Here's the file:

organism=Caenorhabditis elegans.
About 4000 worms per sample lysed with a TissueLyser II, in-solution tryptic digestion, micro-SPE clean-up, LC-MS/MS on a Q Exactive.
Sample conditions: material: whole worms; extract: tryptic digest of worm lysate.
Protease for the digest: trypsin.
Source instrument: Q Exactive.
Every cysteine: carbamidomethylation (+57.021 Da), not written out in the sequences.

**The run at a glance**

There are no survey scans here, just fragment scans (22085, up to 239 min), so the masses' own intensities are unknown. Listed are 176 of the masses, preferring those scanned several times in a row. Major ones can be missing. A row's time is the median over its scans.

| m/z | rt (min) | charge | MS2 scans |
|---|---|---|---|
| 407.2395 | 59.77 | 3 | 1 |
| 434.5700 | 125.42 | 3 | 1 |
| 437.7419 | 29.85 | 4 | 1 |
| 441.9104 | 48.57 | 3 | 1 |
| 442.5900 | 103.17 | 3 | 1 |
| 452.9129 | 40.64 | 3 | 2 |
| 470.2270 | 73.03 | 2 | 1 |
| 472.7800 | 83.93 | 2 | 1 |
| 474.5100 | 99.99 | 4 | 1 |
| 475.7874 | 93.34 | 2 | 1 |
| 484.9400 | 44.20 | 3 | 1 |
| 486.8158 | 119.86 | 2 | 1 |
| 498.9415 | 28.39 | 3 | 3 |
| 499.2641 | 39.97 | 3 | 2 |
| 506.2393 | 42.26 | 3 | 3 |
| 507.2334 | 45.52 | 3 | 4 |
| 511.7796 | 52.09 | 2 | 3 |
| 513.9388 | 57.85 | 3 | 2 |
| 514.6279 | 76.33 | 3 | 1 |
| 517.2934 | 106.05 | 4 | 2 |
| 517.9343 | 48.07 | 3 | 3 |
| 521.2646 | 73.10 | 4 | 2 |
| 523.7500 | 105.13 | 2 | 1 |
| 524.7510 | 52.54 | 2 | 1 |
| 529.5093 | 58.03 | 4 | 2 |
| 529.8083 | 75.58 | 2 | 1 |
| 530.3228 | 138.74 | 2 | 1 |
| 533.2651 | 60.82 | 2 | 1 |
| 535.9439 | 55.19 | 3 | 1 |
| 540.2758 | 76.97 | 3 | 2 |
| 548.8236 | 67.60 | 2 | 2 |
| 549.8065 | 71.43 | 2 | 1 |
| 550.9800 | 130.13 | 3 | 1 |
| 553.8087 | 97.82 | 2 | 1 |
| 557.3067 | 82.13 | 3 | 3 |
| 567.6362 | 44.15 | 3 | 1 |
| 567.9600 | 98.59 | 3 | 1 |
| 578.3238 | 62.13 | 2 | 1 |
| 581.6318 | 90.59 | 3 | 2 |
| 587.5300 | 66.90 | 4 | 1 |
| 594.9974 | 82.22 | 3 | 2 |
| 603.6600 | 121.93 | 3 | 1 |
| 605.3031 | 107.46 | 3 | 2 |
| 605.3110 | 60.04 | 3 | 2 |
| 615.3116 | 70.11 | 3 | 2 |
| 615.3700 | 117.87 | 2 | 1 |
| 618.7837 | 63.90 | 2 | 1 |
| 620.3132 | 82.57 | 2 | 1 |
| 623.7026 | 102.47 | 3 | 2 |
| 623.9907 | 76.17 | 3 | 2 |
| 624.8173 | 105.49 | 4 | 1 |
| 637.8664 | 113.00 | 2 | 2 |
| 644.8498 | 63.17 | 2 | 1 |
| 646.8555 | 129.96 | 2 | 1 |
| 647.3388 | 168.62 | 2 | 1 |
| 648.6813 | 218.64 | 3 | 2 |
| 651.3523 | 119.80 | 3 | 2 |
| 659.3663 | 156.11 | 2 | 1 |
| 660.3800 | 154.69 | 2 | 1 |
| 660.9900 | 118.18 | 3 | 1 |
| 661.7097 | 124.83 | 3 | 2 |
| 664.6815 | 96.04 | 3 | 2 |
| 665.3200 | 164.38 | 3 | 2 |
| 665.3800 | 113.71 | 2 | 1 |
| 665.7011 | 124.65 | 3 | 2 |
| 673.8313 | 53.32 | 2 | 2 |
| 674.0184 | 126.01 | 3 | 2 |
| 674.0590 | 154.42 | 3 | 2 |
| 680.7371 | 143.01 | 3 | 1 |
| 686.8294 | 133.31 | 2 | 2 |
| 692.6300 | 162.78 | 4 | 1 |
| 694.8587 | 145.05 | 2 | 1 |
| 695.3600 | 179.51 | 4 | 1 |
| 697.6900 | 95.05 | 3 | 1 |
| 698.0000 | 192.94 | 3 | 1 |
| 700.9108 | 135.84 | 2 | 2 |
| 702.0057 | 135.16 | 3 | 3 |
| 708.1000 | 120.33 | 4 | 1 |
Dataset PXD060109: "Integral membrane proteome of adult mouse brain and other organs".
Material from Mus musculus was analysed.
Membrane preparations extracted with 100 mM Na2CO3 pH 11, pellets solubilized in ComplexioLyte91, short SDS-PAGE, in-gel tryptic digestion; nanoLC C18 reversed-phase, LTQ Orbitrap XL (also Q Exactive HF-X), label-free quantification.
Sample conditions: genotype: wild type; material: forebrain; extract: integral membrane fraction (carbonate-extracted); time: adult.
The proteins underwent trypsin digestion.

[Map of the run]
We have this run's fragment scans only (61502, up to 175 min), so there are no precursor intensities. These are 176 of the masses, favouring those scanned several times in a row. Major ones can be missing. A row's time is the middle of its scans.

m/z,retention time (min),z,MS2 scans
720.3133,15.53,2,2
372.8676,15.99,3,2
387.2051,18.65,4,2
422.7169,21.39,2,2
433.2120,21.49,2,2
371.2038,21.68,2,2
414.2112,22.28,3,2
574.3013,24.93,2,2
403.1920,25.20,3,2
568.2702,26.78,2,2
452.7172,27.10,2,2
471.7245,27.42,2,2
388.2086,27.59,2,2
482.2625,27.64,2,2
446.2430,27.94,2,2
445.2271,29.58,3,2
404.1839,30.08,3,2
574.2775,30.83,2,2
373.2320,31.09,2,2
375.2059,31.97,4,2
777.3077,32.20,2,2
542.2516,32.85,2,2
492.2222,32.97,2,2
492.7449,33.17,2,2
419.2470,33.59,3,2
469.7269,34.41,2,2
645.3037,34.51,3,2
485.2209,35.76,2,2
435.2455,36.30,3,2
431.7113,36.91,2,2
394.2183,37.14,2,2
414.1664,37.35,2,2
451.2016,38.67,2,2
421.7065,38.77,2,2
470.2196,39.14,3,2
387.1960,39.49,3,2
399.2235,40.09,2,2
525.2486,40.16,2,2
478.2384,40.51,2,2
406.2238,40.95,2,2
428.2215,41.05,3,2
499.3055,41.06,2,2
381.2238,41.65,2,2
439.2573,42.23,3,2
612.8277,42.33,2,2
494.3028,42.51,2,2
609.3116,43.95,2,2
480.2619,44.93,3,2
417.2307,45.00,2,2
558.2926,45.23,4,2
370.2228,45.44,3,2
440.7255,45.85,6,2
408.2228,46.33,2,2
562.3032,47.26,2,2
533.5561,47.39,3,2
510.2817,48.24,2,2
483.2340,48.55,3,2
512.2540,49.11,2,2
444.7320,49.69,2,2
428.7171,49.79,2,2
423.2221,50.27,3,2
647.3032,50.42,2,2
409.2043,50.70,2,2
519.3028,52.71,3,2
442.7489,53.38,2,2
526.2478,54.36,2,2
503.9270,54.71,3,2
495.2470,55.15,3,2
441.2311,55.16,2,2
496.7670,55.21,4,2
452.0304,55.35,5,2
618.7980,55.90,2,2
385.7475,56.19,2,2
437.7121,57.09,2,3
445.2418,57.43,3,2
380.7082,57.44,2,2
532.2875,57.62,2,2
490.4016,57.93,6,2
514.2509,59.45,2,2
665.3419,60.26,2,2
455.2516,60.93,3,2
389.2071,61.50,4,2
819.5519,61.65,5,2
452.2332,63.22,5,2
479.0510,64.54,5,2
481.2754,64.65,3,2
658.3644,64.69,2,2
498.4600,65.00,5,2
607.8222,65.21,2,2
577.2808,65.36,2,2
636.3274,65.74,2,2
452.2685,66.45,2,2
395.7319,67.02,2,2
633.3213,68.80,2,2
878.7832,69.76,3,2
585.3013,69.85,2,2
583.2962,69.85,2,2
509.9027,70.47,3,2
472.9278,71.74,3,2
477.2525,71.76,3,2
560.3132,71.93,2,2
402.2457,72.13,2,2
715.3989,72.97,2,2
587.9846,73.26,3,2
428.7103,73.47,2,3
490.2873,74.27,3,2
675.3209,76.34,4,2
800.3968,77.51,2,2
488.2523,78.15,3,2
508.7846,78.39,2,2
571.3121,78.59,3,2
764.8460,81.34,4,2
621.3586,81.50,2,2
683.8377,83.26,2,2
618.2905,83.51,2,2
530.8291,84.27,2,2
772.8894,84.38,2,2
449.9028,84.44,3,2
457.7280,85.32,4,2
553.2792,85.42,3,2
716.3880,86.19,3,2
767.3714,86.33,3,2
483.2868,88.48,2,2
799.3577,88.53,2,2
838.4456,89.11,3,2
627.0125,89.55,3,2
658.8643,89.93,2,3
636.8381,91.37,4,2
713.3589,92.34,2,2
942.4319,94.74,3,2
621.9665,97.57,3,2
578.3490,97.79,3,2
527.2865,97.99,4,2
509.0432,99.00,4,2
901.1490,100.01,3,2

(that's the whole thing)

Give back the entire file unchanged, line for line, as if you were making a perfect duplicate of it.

organism=Caenorhabditis elegans.
About 4000 worms per sample lysed with a TissueLyser II, in-solution tryptic digestion, micro-SPE clean-up, LC-MS/MS on a Q Exactive.
Sample conditions: material: whole worms; extract: tryptic digest of worm lysate.
Protease for the digest: trypsin.
Source instrument: Q Exactive.
Every cysteine: carbamidomethylation (+57.021 Da), not written out in the sequences.

**The run at a glance**

There are no survey scans here, just fragment scans (22085, up to 239 min), so the masses' own intensities are unknown. Listed are 176 of the masses, preferring those scanned several times in a row. Major ones can be missing. A row's time is the median over its scans.

| m/z | rt (min) | charge | MS2 scans |
|---|---|---|---|
| 407.2395 | 59.77 | 3 | 1 |
| 434.5700 | 125.42 | 3 | 1 |
| 437.7419 | 29.85 | 4 | 1 |
| 441.9104 | 48.57 | 3 | 1 |
| 442.5900 | 103.17 | 3 | 1 |
| 452.9129 | 40.64 | 3 | 2 |
| 470.2270 | 73.03 | 2 | 1 |
| 472.7800 | 83.93 | 2 | 1 |
| 474.5100 | 99.99 | 4 | 1 |
| 475.7874 | 93.34 | 2 | 1 |
| 484.9400 | 44.20 | 3 | 1 |
| 486.8158 | 119.86 | 2 | 1 |
| 498.9415 | 28.39 | 3 | 3 |
| 499.2641 | 39.97 | 3 | 2 |
| 506.2393 | 42.26 | 3 | 3 |
| 507.2334 | 45.52 | 3 | 4 |
| 511.7796 | 52.09 | 2 | 3 |
| 513.9388 | 57.85 | 3 | 2 |
| 514.6279 | 76.33 | 3 | 1 |
| 517.2934 | 106.05 | 4 | 2 |
| 517.9343 | 48.07 | 3 | 3 |
| 521.2646 | 73.10 | 4 | 2 |
| 523.7500 | 105.13 | 2 | 1 |
| 524.7510 | 52.54 | 2 | 1 |
| 529.5093 | 58.03 | 4 | 2 |
| 529.8083 | 75.58 | 2 | 1 |
| 530.3228 | 138.74 | 2 | 1 |
| 533.2651 | 60.82 | 2 | 1 |
| 535.9439 | 55.19 | 3 | 1 |
| 540.2758 | 76.97 | 3 | 2 |
| 548.8236 | 67.60 | 2 | 2 |
| 549.8065 | 71.43 | 2 | 1 |
| 550.9800 | 130.13 | 3 | 1 |
| 553.8087 | 97.82 | 2 | 1 |
| 557.3067 | 82.13 | 3 | 3 |
| 567.6362 | 44.15 | 3 | 1 |
| 567.9600 | 98.59 | 3 | 1 |
| 578.3238 | 62.13 | 2 | 1 |
| 581.6318 | 90.59 | 3 | 2 |
| 587.5300 | 66.90 | 4 | 1 |
| 594.9974 | 82.22 | 3 | 2 |
| 603.6600 | 121.93 | 3 | 1 |
| 605.3031 | 107.46 | 3 | 2 |
| 605.3110 | 60.04 | 3 | 2 |
| 615.3116 | 70.11 | 3 | 2 |
| 615.3700 | 117.87 | 2 | 1 |
| 618.7837 | 63.90 | 2 | 1 |
| 620.3132 | 82.57 | 2 | 1 |
| 623.7026 | 102.47 | 3 | 2 |
| 623.9907 | 76.17 | 3 | 2 |
| 624.8173 | 105.49 | 4 | 1 |
| 637.8664 | 113.00 | 2 | 2 |
| 644.8498 | 63.17 | 2 | 1 |
| 646.8555 | 129.96 | 2 | 1 |
| 647.3388 | 168.62 | 2 | 1 |
| 648.6813 | 218.64 | 3 | 2 |
| 651.3523 | 119.80 | 3 | 2 |
| 659.3663 | 156.11 | 2 | 1 |
| 660.3800 | 154.69 | 2 | 1 |
| 660.9900 | 118.18 | 3 | 1 |
| 661.7097 | 124.83 | 3 | 2 |
| 664.6815 | 96.04 | 3 | 2 |
| 665.3200 | 164.38 | 3 | 2 |
| 665.3800 | 113.71 | 2 | 1 |
| 665.7011 | 124.65 | 3 | 2 |
| 673.8313 | 53.32 | 2 | 2 |
| 674.0184 | 126.01 | 3 | 2 |
| 674.0590 | 154.42 | 3 | 2 |
| 680.7371 | 143.01 | 3 | 1 |
| 686.8294 | 133.31 | 2 | 2 |
| 692.6300 | 162.78 | 4 | 1 |
| 694.8587 | 145.05 | 2 | 1 |
| 695.3600 | 179.51 | 4 | 1 |
| 697.6900 | 95.05 | 3 | 1 |
| 698.0000 | 192.94 | 3 | 1 |
| 700.9108 | 135.84 | 2 | 2 |
| 702.0057 | 135.16 | 3 | 3 |
| 708.1000 | 120.33 | 4 | 1 |
Dataset PXD060109: "Integral membrane proteome of adult mouse brain and other organs".
Material from Mus musculus was analysed.
Membrane preparations extracted with 100 mM Na2CO3 pH 11, pellets solubilized in ComplexioLyte91, short SDS-PAGE, in-gel tryptic digestion; nanoLC C18 reversed-phase, LTQ Orbitrap XL (also Q Exactive HF-X), label-free quantification.
Sample conditions: genotype: wild type; material: forebrain; extract: integral membrane fraction (carbonate-extracted); time: adult.
The proteins underwent trypsin digestion.

[Map of the run]
We have this run's fragment scans only (61502, up to 175 min), so there are no precursor intensities. These are 176 of the masses, favouring those scanned several times in a row. Major ones can be missing. A row's time is the middle of its scans.

m/z,retention time (min),z,MS2 scans
720.3133,15.53,2,2
372.8676,15.99,3,2
387.2051,18.65,4,2
422.7169,21.39,2,2
433.2120,21.49,2,2
371.2038,21.68,2,2
414.2112,22.28,3,2
574.3013,24.93,2,2
403.1920,25.20,3,2
568.2702,26.78,2,2
452.7172,27.10,2,2
471.7245,27.42,2,2
388.2086,27.59,2,2
482.2625,27.64,2,2
446.2430,27.94,2,2
445.2271,29.58,3,2
404.1839,30.08,3,2
574.2775,30.83,2,2
373.2320,31.09,2,2
375.2059,31.97,4,2
777.3077,32.20,2,2
542.2516,32.85,2,2
492.2222,32.97,2,2
492.7449,33.17,2,2
419.2470,33.59,3,2
469.7269,34.41,2,2
645.3037,34.51,3,2
485.2209,35.76,2,2
435.2455,36.30,3,2
431.7113,36.91,2,2
394.2183,37.14,2,2
414.1664,37.35,2,2
451.2016,38.67,2,2
421.7065,38.77,2,2
470.2196,39.14,3,2
387.1960,39.49,3,2
399.2235,40.09,2,2
525.2486,40.16,2,2
478.2384,40.51,2,2
406.2238,40.95,2,2
428.2215,41.05,3,2
499.3055,41.06,2,2
381.2238,41.65,2,2
439.2573,42.23,3,2
612.8277,42.33,2,2
494.3028,42.51,2,2
609.3116,43.95,2,2
480.2619,44.93,3,2
417.2307,45.00,2,2
558.2926,45.23,4,2
370.2228,45.44,3,2
440.7255,45.85,6,2
408.2228,46.33,2,2
562.3032,47.26,2,2
533.5561,47.39,3,2
510.2817,48.24,2,2
483.2340,48.55,3,2
512.2540,49.11,2,2
444.7320,49.69,2,2
428.7171,49.79,2,2
423.2221,50.27,3,2
647.3032,50.42,2,2
409.2043,50.70,2,2
519.3028,52.71,3,2
442.7489,53.38,2,2
526.2478,54.36,2,2
503.9270,54.71,3,2
495.2470,55.15,3,2
441.2311,55.16,2,2
496.7670,55.21,4,2
452.0304,55.35,5,2
618.7980,55.90,2,2
385.7475,56.19,2,2
437.7121,57.09,2,3
445.2418,57.43,3,2
380.7082,57.44,2,2
532.2875,57.62,2,2
490.4016,57.93,6,2
514.2509,59.45,2,2
665.3419,60.26,2,2
455.2516,60.93,3,2
389.2071,61.50,4,2
819.5519,61.65,5,2
452.2332,63.22,5,2
479.0510,64.54,5,2
481.2754,64.65,3,2
658.3644,64.69,2,2
498.4600,65.00,5,2
607.8222,65.21,2,2
577.2808,65.36,2,2
636.3274,65.74,2,2
452.2685,66.45,2,2
395.7319,67.02,2,2
633.3213,68.80,2,2
878.7832,69.76,3,2
585.3013,69.85,2,2
583.2962,69.85,2,2
509.9027,70.47,3,2
472.9278,71.74,3,2
477.2525,71.76,3,2
560.3132,71.93,2,2
402.2457,72.13,2,2
715.3989,72.97,2,2
587.9846,73.26,3,2
428.7103,73.47,2,3
490.2873,74.27,3,2
675.3209,76.34,4,2
800.3968,77.51,2,2
488.2523,78.15,3,2
508.7846,78.39,2,2
571.3121,78.59,3,2
764.8460,81.34,4,2
621.3586,81.50,2,2
683.8377,83.26,2,2
618.2905,83.51,2,2
530.8291,84.27,2,2
772.8894,84.38,2,2
449.9028,84.44,3,2
457.7280,85.32,4,2
553.2792,85.42,3,2
716.3880,86.19,3,2
767.3714,86.33,3,2
483.2868,88.48,2,2
799.3577,88.53,2,2
838.4456,89.11,3,2
627.0125,89.55,3,2
658.8643,89.93,2,3
636.8381,91.37,4,2
713.3589,92.34,2,2
942.4319,94.74,3,2
621.9665,97.57,3,2
578.3490,97.79,3,2
527.2865,97.99,4,2
509.0432,99.00,4,2
901.1490,100.01,3,2